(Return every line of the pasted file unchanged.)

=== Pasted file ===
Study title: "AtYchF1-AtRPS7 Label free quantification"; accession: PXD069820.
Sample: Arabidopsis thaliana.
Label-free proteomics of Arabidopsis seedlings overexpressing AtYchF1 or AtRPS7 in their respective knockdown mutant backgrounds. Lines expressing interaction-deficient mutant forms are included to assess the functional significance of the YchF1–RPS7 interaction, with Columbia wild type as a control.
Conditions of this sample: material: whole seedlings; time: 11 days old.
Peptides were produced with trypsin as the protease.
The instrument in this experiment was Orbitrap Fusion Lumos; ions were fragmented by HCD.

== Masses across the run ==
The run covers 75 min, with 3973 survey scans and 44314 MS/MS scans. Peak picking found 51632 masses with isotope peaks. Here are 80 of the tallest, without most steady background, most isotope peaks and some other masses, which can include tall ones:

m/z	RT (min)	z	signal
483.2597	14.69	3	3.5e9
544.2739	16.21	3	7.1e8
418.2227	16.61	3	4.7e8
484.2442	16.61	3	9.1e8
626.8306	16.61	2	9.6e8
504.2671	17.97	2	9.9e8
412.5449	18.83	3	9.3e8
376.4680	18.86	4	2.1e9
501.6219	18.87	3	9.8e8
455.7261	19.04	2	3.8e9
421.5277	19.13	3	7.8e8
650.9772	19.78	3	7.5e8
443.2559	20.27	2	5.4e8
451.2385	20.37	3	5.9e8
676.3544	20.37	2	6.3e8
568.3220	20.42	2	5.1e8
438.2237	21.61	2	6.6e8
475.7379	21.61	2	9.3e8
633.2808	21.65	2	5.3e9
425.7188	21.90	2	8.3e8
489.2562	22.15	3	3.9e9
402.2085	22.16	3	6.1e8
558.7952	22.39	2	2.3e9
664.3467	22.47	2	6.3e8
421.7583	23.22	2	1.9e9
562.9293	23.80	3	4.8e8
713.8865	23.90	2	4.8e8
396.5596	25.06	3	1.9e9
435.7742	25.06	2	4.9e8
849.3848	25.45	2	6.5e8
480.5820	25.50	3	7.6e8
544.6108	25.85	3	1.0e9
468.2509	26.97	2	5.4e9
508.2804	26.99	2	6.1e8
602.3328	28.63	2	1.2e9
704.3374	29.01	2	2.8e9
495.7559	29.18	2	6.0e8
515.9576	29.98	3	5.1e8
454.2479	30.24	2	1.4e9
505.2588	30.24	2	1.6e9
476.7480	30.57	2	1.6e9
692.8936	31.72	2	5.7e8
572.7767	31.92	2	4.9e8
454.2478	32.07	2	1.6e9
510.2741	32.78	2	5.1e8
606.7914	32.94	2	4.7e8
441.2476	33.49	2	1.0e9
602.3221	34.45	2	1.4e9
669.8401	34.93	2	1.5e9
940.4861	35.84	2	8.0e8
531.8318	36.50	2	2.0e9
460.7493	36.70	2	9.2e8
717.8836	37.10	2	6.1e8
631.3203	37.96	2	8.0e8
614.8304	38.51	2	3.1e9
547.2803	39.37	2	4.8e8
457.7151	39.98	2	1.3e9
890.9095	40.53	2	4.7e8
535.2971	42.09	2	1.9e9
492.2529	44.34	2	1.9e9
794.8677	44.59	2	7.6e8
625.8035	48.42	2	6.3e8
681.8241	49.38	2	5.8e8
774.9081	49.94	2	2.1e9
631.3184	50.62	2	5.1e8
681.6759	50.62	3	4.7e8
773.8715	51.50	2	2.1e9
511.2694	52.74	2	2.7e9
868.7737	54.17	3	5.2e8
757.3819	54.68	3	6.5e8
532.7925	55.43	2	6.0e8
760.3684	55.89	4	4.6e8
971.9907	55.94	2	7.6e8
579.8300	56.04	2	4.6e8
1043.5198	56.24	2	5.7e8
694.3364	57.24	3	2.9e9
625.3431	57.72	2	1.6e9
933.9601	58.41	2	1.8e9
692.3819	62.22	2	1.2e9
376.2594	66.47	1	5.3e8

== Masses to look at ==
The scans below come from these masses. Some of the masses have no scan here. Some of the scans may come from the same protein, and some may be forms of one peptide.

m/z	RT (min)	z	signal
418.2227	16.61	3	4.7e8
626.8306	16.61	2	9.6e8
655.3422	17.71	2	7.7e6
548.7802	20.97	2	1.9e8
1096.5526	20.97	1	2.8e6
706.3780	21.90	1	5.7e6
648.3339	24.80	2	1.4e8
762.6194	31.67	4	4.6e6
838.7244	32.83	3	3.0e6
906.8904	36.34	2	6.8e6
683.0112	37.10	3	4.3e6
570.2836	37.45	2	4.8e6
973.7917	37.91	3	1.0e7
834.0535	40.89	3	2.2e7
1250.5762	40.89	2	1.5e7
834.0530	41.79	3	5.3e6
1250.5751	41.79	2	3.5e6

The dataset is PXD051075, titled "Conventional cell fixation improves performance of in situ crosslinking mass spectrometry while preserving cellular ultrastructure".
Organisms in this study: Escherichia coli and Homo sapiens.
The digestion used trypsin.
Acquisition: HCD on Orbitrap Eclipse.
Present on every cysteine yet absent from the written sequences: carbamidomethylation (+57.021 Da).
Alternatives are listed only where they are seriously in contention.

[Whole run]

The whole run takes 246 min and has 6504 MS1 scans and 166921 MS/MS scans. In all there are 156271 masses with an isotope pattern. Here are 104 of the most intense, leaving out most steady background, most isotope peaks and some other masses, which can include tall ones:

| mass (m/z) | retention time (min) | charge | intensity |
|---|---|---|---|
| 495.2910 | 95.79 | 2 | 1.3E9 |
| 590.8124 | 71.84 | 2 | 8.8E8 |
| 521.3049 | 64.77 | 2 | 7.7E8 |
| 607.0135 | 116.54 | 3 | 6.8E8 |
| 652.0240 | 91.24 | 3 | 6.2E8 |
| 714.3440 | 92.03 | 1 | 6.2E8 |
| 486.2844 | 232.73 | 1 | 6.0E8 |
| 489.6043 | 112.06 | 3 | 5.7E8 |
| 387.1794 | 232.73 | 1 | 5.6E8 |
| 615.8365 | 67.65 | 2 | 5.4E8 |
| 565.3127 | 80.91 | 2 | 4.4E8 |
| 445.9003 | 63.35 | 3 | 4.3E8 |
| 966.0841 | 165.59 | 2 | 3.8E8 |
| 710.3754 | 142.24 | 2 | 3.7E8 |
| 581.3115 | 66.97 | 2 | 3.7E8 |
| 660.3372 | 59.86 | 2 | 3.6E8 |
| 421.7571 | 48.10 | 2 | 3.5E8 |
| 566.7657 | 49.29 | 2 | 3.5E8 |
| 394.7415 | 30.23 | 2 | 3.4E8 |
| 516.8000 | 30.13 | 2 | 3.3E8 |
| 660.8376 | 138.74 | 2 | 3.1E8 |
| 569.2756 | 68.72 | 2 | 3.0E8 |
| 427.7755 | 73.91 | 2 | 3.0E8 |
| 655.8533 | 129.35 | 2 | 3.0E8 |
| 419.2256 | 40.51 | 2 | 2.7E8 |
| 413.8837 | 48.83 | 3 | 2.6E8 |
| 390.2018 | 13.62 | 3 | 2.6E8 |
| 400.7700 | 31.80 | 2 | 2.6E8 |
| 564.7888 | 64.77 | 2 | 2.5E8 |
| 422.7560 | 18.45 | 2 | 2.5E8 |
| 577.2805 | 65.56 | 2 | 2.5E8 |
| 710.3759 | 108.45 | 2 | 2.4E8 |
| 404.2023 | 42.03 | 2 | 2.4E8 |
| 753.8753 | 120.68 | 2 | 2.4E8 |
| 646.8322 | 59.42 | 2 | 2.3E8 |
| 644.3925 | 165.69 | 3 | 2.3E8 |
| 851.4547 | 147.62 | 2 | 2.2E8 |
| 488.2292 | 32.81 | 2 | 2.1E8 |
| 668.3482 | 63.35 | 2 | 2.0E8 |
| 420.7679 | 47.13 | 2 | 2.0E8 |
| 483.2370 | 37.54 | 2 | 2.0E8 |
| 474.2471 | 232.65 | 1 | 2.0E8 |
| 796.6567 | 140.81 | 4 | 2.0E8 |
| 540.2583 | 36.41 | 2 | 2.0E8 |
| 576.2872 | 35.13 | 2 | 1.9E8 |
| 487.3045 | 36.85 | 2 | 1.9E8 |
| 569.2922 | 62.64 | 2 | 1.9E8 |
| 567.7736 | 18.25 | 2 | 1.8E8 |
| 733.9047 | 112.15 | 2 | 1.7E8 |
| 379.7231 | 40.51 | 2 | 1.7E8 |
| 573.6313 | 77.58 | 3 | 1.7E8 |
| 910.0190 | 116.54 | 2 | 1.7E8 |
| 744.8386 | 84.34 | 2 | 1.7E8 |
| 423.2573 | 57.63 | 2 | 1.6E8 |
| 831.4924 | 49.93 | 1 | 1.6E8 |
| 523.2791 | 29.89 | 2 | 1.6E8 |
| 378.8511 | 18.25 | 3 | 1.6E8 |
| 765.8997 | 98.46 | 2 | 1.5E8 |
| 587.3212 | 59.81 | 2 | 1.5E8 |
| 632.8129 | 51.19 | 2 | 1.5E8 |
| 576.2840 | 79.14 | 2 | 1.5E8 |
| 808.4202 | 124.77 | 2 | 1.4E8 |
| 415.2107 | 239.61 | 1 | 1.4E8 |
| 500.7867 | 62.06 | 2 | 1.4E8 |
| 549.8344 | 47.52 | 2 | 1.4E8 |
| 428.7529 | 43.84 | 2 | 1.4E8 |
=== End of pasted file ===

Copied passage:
Study title: "AtYchF1-AtRPS7 Label free quantification"; accession: PXD069820.
Sample: Arabidopsis thaliana.
Label-free proteomics of Arabidopsis seedlings overexpressing AtYchF1 or AtRPS7 in their respective knockdown mutant backgrounds. Lines expressing interaction-deficient mutant forms are included to assess the functional significance of the YchF1–RPS7 interaction, with Columbia wild type as a control.
Conditions of this sample: material: whole seedlings; time: 11 days old.
Peptides were produced with trypsin as the protease.
The instrument in this experiment was Orbitrap Fusion Lumos; ions were fragmented by HCD.

== Masses across the run ==
The run covers 75 min, with 3973 survey scans and 44314 MS/MS scans. Peak picking found 51632 masses with isotope peaks. Here are 80 of the tallest, without most steady background, most isotope peaks and some other masses, which can include tall ones:

m/z	RT (min)	z	signal
483.2597	14.69	3	3.5e9
544.2739	16.21	3	7.1e8
418.2227	16.61	3	4.7e8
484.2442	16.61	3	9.1e8
626.8306	16.61	2	9.6e8
504.2671	17.97	2	9.9e8
412.5449	18.83	3	9.3e8
376.4680	18.86	4	2.1e9
501.6219	18.87	3	9.8e8
455.7261	19.04	2	3.8e9
421.5277	19.13	3	7.8e8
650.9772	19.78	3	7.5e8
443.2559	20.27	2	5.4e8
451.2385	20.37	3	5.9e8
676.3544	20.37	2	6.3e8
568.3220	20.42	2	5.1e8
438.2237	21.61	2	6.6e8
475.7379	21.61	2	9.3e8
633.2808	21.65	2	5.3e9
425.7188	21.90	2	8.3e8
489.2562	22.15	3	3.9e9
402.2085	22.16	3	6.1e8
558.7952	22.39	2	2.3e9
664.3467	22.47	2	6.3e8
421.7583	23.22	2	1.9e9
562.9293	23.80	3	4.8e8
713.8865	23.90	2	4.8e8
396.5596	25.06	3	1.9e9
435.7742	25.06	2	4.9e8
849.3848	25.45	2	6.5e8
480.5820	25.50	3	7.6e8
544.6108	25.85	3	1.0e9
468.2509	26.97	2	5.4e9
508.2804	26.99	2	6.1e8
602.3328	28.63	2	1.2e9
704.3374	29.01	2	2.8e9
495.7559	29.18	2	6.0e8
515.9576	29.98	3	5.1e8
454.2479	30.24	2	1.4e9
505.2588	30.24	2	1.6e9
476.7480	30.57	2	1.6e9
692.8936	31.72	2	5.7e8
572.7767	31.92	2	4.9e8
454.2478	32.07	2	1.6e9
510.2741	32.78	2	5.1e8
606.7914	32.94	2	4.7e8
441.2476	33.49	2	1.0e9
602.3221	34.45	2	1.4e9
669.8401	34.93	2	1.5e9
940.4861	35.84	2	8.0e8
531.8318	36.50	2	2.0e9
460.7493	36.70	2	9.2e8
717.8836	37.10	2	6.1e8
631.3203	37.96	2	8.0e8
614.8304	38.51	2	3.1e9
547.2803	39.37	2	4.8e8
457.7151	39.98	2	1.3e9
890.9095	40.53	2	4.7e8
535.2971	42.09	2	1.9e9
492.2529	44.34	2	1.9e9
794.8677	44.59	2	7.6e8
625.8035	48.42	2	6.3e8
681.8241	49.38	2	5.8e8
774.9081	49.94	2	2.1e9
631.3184	50.62	2	5.1e8
681.6759	50.62	3	4.7e8
773.8715	51.50	2	2.1e9
511.2694	52.74	2	2.7e9
868.7737	54.17	3	5.2e8
757.3819	54.68	3	6.5e8
532.7925	55.43	2	6.0e8
760.3684	55.89	4	4.6e8
971.9907	55.94	2	7.6e8
579.8300	56.04	2	4.6e8
1043.5198	56.24	2	5.7e8
694.3364	57.24	3	2.9e9
625.3431	57.72	2	1.6e9
933.9601	58.41	2	1.8e9
692.3819	62.22	2	1.2e9
376.2594	66.47	1	5.3e8

== Masses to look at ==
The scans below come from these masses. Some of the masses have no scan here. Some of the scans may come from the same protein, and some may be forms of one peptide.

m/z	RT (min)	z	signal
418.2227	16.61	3	4.7e8
626.8306	16.61	2	9.6e8
655.3422	17.71	2	7.7e6
548.7802	20.97	2	1.9e8
1096.5526	20.97	1	2.8e6
706.3780	21.90	1	5.7e6
648.3339	24.80	2	1.4e8
762.6194	31.67	4	4.6e6
838.7244	32.83	3	3.0e6
906.8904	36.34	2	6.8e6
683.0112	37.10	3	4.3e6
570.2836	37.45	2	4.8e6
973.7917	37.91	3	1.0e7
834.0535	40.89	3	2.2e7
1250.5762	40.89	2	1.5e7
834.0530	41.79	3	5.3e6
1250.5751	41.79	2	3.5e6

The dataset is PXD051075, titled "Conventional cell fixation improves performance of in situ crosslinking mass spectrometry while preserving cellular ultrastructure".
Organisms in this study: Escherichia coli and Homo sapiens.
The digestion used trypsin.
Acquisition: HCD on Orbitrap Eclipse.
Present on every cysteine yet absent from the written sequences: carbamidomethylation (+57.021 Da).
Alternatives are listed only where they are seriously in contention.

[Whole run]

The whole run takes 246 min and has 6504 MS1 scans and 166921 MS/MS scans. In all there are 156271 masses with an isotope pattern. Here are 104 of the most intense, leaving out most steady background, most isotope peaks and some other masses, which can include tall ones:

| mass (m/z) | retention time (min) | charge | intensity |
|---|---|---|---|
| 495.2910 | 95.79 | 2 | 1.3E9 |
| 590.8124 | 71.84 | 2 | 8.8E8 |
| 521.3049 | 64.77 | 2 | 7.7E8 |
| 607.0135 | 116.54 | 3 | 6.8E8 |
| 652.0240 | 91.24 | 3 | 6.2E8 |
| 714.3440 | 92.03 | 1 | 6.2E8 |
| 486.2844 | 232.73 | 1 | 6.0E8 |
| 489.6043 | 112.06 | 3 | 5.7E8 |
| 387.1794 | 232.73 | 1 | 5.6E8 |
| 615.8365 | 67.65 | 2 | 5.4E8 |
| 565.3127 | 80.91 | 2 | 4.4E8 |
| 445.9003 | 63.35 | 3 | 4.3E8 |
| 966.0841 | 165.59 | 2 | 3.8E8 |
| 710.3754 | 142.24 | 2 | 3.7E8 |
| 581.3115 | 66.97 | 2 | 3.7E8 |
| 660.3372 | 59.86 | 2 | 3.6E8 |
| 421.7571 | 48.10 | 2 | 3.5E8 |
| 566.7657 | 49.29 | 2 | 3.5E8 |
| 394.7415 | 30.23 | 2 | 3.4E8 |
| 516.8000 | 30.13 | 2 | 3.3E8 |
| 660.8376 | 138.74 | 2 | 3.1E8 |
| 569.2756 | 68.72 | 2 | 3.0E8 |
| 427.7755 | 73.91 | 2 | 3.0E8 |
| 655.8533 | 129.35 | 2 | 3.0E8 |
| 419.2256 | 40.51 | 2 | 2.7E8 |
| 413.8837 | 48.83 | 3 | 2.6E8 |
| 390.2018 | 13.62 | 3 | 2.6E8 |
| 400.7700 | 31.80 | 2 | 2.6E8 |
| 564.7888 | 64.77 | 2 | 2.5E8 |
| 422.7560 | 18.45 | 2 | 2.5E8 |
| 577.2805 | 65.56 | 2 | 2.5E8 |
| 710.3759 | 108.45 | 2 | 2.4E8 |
| 404.2023 | 42.03 | 2 | 2.4E8 |
| 753.8753 | 120.68 | 2 | 2.4E8 |
| 646.8322 | 59.42 | 2 | 2.3E8 |
| 644.3925 | 165.69 | 3 | 2.3E8 |
| 851.4547 | 147.62 | 2 | 2.2E8 |
| 488.2292 | 32.81 | 2 | 2.1E8 |
| 668.3482 | 63.35 | 2 | 2.0E8 |
| 420.7679 | 47.13 | 2 | 2.0E8 |
| 483.2370 | 37.54 | 2 | 2.0E8 |
| 474.2471 | 232.65 | 1 | 2.0E8 |
| 796.6567 | 140.81 | 4 | 2.0E8 |
| 540.2583 | 36.41 | 2 | 2.0E8 |
| 576.2872 | 35.13 | 2 | 1.9E8 |
| 487.3045 | 36.85 | 2 | 1.9E8 |
| 569.2922 | 62.64 | 2 | 1.9E8 |
| 567.7736 | 18.25 | 2 | 1.8E8 |
| 733.9047 | 112.15 | 2 | 1.7E8 |
| 379.7231 | 40.51 | 2 | 1.7E8 |
| 573.6313 | 77.58 | 3 | 1.7E8 |
| 910.0190 | 116.54 | 2 | 1.7E8 |
| 744.8386 | 84.34 | 2 | 1.7E8 |
| 423.2573 | 57.63 | 2 | 1.6E8 |
| 831.4924 | 49.93 | 1 | 1.6E8 |
| 523.2791 | 29.89 | 2 | 1.6E8 |
| 378.8511 | 18.25 | 3 | 1.6E8 |
| 765.8997 | 98.46 | 2 | 1.5E8 |
| 587.3212 | 59.81 | 2 | 1.5E8 |
| 632.8129 | 51.19 | 2 | 1.5E8 |
| 576.2840 | 79.14 | 2 | 1.5E8 |
| 808.4202 | 124.77 | 2 | 1.4E8 |
| 415.2107 | 239.61 | 1 | 1.4E8 |
| 500.7867 | 62.06 | 2 | 1.4E8 |
| 549.8344 | 47.52 | 2 | 1.4E8 |
| 428.7529 | 43.84 | 2 | 1.4E8 |